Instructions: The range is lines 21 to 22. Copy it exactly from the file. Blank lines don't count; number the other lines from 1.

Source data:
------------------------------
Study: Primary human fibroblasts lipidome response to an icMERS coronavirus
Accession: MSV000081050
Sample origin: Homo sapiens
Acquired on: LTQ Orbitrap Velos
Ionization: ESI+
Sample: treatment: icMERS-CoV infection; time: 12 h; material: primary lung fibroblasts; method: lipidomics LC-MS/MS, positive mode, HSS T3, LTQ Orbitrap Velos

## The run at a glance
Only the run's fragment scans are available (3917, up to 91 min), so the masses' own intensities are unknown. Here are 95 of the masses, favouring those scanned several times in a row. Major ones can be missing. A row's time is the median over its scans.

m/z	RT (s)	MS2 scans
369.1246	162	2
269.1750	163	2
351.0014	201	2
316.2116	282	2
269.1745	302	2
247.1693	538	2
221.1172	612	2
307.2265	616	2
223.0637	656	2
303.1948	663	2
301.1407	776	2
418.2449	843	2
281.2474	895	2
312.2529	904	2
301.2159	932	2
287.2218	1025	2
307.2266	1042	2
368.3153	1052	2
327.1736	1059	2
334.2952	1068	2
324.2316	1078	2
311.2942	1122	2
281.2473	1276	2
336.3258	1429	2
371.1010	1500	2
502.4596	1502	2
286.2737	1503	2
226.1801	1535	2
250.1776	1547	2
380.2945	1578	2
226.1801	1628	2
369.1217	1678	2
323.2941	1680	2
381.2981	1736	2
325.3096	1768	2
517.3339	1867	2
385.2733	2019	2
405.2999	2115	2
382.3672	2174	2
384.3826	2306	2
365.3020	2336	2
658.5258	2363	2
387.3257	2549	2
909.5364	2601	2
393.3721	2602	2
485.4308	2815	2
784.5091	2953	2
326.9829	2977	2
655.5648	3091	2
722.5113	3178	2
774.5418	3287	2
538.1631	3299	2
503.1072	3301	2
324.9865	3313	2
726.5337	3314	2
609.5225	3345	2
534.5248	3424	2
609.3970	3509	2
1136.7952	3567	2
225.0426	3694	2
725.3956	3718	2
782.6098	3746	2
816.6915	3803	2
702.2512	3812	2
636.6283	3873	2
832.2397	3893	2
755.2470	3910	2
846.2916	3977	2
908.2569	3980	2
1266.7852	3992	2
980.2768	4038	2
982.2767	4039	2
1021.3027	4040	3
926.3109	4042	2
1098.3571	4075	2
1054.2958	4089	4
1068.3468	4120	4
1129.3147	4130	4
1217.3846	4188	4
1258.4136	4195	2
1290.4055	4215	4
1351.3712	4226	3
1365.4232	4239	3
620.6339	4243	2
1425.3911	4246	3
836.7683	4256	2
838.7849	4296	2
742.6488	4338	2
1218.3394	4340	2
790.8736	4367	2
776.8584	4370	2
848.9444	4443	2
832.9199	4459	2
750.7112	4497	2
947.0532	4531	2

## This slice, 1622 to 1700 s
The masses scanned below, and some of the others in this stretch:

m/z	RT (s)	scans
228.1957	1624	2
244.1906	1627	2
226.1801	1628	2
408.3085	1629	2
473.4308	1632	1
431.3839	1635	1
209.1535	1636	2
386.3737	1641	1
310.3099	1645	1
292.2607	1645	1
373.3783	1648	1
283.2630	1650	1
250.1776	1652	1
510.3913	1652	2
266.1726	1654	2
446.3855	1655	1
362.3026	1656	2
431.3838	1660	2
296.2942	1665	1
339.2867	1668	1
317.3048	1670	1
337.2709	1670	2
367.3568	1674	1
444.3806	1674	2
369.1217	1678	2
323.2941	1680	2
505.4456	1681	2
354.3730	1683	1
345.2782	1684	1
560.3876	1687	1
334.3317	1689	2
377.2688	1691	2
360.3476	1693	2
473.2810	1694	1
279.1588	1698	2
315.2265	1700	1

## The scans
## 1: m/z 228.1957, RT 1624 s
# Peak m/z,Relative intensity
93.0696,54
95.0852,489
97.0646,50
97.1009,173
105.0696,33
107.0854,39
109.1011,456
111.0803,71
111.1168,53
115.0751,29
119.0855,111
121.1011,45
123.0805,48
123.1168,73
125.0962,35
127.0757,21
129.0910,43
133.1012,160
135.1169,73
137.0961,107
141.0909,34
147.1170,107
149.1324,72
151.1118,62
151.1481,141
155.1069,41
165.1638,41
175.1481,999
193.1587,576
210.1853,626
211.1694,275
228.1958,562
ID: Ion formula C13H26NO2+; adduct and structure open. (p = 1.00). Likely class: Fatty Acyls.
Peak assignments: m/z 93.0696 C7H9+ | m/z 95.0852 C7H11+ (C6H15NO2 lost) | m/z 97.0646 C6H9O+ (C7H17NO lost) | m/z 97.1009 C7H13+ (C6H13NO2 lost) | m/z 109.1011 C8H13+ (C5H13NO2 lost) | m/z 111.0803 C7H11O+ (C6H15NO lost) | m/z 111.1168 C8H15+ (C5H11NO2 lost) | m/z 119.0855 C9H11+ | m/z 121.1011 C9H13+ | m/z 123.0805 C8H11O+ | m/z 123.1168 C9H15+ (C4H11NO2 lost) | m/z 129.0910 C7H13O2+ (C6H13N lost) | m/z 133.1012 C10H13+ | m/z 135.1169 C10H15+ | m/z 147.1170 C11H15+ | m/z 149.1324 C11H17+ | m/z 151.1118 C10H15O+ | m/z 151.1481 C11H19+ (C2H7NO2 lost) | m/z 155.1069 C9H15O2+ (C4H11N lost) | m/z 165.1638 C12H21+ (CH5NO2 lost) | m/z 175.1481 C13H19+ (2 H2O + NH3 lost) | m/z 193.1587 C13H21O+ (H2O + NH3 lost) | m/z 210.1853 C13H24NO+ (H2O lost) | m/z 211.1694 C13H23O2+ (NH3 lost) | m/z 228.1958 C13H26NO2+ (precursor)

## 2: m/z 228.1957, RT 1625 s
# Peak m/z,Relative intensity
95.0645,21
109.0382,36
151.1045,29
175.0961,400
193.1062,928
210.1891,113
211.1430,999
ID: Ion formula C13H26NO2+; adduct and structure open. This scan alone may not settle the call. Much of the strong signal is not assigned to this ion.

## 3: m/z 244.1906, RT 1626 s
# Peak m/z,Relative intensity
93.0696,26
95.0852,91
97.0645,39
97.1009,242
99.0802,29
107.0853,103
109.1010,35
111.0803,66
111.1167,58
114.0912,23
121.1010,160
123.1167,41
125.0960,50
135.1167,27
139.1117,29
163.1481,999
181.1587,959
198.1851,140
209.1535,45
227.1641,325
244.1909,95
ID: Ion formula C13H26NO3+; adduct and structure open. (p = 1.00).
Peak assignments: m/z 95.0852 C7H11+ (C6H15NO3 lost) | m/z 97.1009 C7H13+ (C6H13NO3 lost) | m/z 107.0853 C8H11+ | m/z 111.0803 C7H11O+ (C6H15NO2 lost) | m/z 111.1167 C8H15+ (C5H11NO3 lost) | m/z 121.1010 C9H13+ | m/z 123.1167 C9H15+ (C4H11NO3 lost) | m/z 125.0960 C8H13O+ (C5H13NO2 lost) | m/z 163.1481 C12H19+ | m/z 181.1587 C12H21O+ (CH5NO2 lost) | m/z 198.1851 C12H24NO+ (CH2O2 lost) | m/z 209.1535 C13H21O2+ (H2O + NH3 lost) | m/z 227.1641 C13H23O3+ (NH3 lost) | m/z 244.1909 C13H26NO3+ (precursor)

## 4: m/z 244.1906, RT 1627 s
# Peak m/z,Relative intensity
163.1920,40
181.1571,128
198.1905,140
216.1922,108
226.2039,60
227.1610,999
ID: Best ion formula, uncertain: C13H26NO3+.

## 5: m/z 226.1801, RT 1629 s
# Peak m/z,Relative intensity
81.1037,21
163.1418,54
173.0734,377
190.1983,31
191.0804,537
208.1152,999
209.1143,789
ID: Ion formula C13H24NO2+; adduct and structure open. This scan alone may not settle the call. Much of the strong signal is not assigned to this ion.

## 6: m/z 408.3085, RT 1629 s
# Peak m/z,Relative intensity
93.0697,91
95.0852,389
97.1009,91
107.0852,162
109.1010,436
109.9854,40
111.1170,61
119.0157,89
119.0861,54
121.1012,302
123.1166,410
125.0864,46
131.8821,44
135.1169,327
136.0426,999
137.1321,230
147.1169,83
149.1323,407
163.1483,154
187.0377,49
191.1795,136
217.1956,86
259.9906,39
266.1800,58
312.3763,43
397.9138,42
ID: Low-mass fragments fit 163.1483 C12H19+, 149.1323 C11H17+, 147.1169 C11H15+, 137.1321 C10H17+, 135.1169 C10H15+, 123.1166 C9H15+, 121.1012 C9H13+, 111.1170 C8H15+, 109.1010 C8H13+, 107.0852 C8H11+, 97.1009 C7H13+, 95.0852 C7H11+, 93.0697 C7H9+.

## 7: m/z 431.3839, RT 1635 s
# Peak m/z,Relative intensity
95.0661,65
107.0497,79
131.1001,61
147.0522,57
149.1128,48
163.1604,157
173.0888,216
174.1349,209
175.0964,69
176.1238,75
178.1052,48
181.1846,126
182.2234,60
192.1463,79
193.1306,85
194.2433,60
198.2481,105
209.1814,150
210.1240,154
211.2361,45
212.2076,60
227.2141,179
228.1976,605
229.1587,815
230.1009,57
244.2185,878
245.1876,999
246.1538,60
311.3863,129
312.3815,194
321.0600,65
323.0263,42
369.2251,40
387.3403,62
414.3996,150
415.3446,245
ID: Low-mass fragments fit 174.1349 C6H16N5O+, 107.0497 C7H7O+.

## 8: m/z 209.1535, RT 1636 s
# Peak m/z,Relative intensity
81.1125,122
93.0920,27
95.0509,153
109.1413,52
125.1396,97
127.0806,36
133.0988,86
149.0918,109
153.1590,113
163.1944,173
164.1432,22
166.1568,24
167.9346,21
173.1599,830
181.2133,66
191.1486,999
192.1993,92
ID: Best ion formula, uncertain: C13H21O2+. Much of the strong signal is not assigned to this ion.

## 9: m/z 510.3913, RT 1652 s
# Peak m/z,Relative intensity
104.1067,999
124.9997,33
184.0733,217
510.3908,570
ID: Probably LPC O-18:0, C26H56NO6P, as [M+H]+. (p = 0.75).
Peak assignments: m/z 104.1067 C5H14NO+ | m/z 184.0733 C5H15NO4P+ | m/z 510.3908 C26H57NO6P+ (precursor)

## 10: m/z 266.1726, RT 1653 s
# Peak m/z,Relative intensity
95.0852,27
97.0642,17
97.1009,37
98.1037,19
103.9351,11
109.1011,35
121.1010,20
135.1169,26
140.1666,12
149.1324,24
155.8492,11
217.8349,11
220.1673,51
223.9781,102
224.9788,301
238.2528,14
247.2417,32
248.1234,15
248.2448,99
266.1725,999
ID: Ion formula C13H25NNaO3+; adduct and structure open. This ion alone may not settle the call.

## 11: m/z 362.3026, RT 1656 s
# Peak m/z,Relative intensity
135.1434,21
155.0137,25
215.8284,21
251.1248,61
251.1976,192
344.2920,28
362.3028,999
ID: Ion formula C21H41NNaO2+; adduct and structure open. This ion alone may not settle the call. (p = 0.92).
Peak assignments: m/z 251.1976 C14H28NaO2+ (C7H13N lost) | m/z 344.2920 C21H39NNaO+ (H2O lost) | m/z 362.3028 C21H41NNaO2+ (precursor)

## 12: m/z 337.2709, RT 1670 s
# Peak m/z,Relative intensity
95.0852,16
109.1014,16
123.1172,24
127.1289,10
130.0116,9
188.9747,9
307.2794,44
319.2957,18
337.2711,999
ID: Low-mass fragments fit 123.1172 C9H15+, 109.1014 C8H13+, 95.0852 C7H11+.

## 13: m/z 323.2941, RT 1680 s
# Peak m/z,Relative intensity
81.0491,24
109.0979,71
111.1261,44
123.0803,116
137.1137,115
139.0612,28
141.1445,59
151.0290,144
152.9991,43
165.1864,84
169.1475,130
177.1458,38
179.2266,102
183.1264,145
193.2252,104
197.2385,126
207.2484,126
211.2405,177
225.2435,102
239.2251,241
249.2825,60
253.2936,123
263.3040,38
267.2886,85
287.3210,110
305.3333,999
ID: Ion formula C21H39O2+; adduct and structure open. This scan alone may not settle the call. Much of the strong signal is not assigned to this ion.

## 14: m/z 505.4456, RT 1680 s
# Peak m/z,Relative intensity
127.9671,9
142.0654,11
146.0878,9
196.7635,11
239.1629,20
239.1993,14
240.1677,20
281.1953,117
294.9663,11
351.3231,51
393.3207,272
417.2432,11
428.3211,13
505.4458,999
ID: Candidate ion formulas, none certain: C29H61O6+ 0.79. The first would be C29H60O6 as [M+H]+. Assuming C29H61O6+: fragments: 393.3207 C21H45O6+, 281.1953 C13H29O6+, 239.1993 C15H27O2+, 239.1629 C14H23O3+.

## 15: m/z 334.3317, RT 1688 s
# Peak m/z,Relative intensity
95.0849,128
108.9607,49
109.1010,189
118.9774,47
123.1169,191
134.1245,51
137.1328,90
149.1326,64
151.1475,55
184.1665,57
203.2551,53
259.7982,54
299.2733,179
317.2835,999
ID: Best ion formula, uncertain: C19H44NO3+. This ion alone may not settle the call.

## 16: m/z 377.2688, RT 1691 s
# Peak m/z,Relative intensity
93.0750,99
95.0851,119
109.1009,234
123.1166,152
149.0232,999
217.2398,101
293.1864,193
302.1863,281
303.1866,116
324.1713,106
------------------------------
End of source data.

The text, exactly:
418.2449	843	2
281.2474	895	2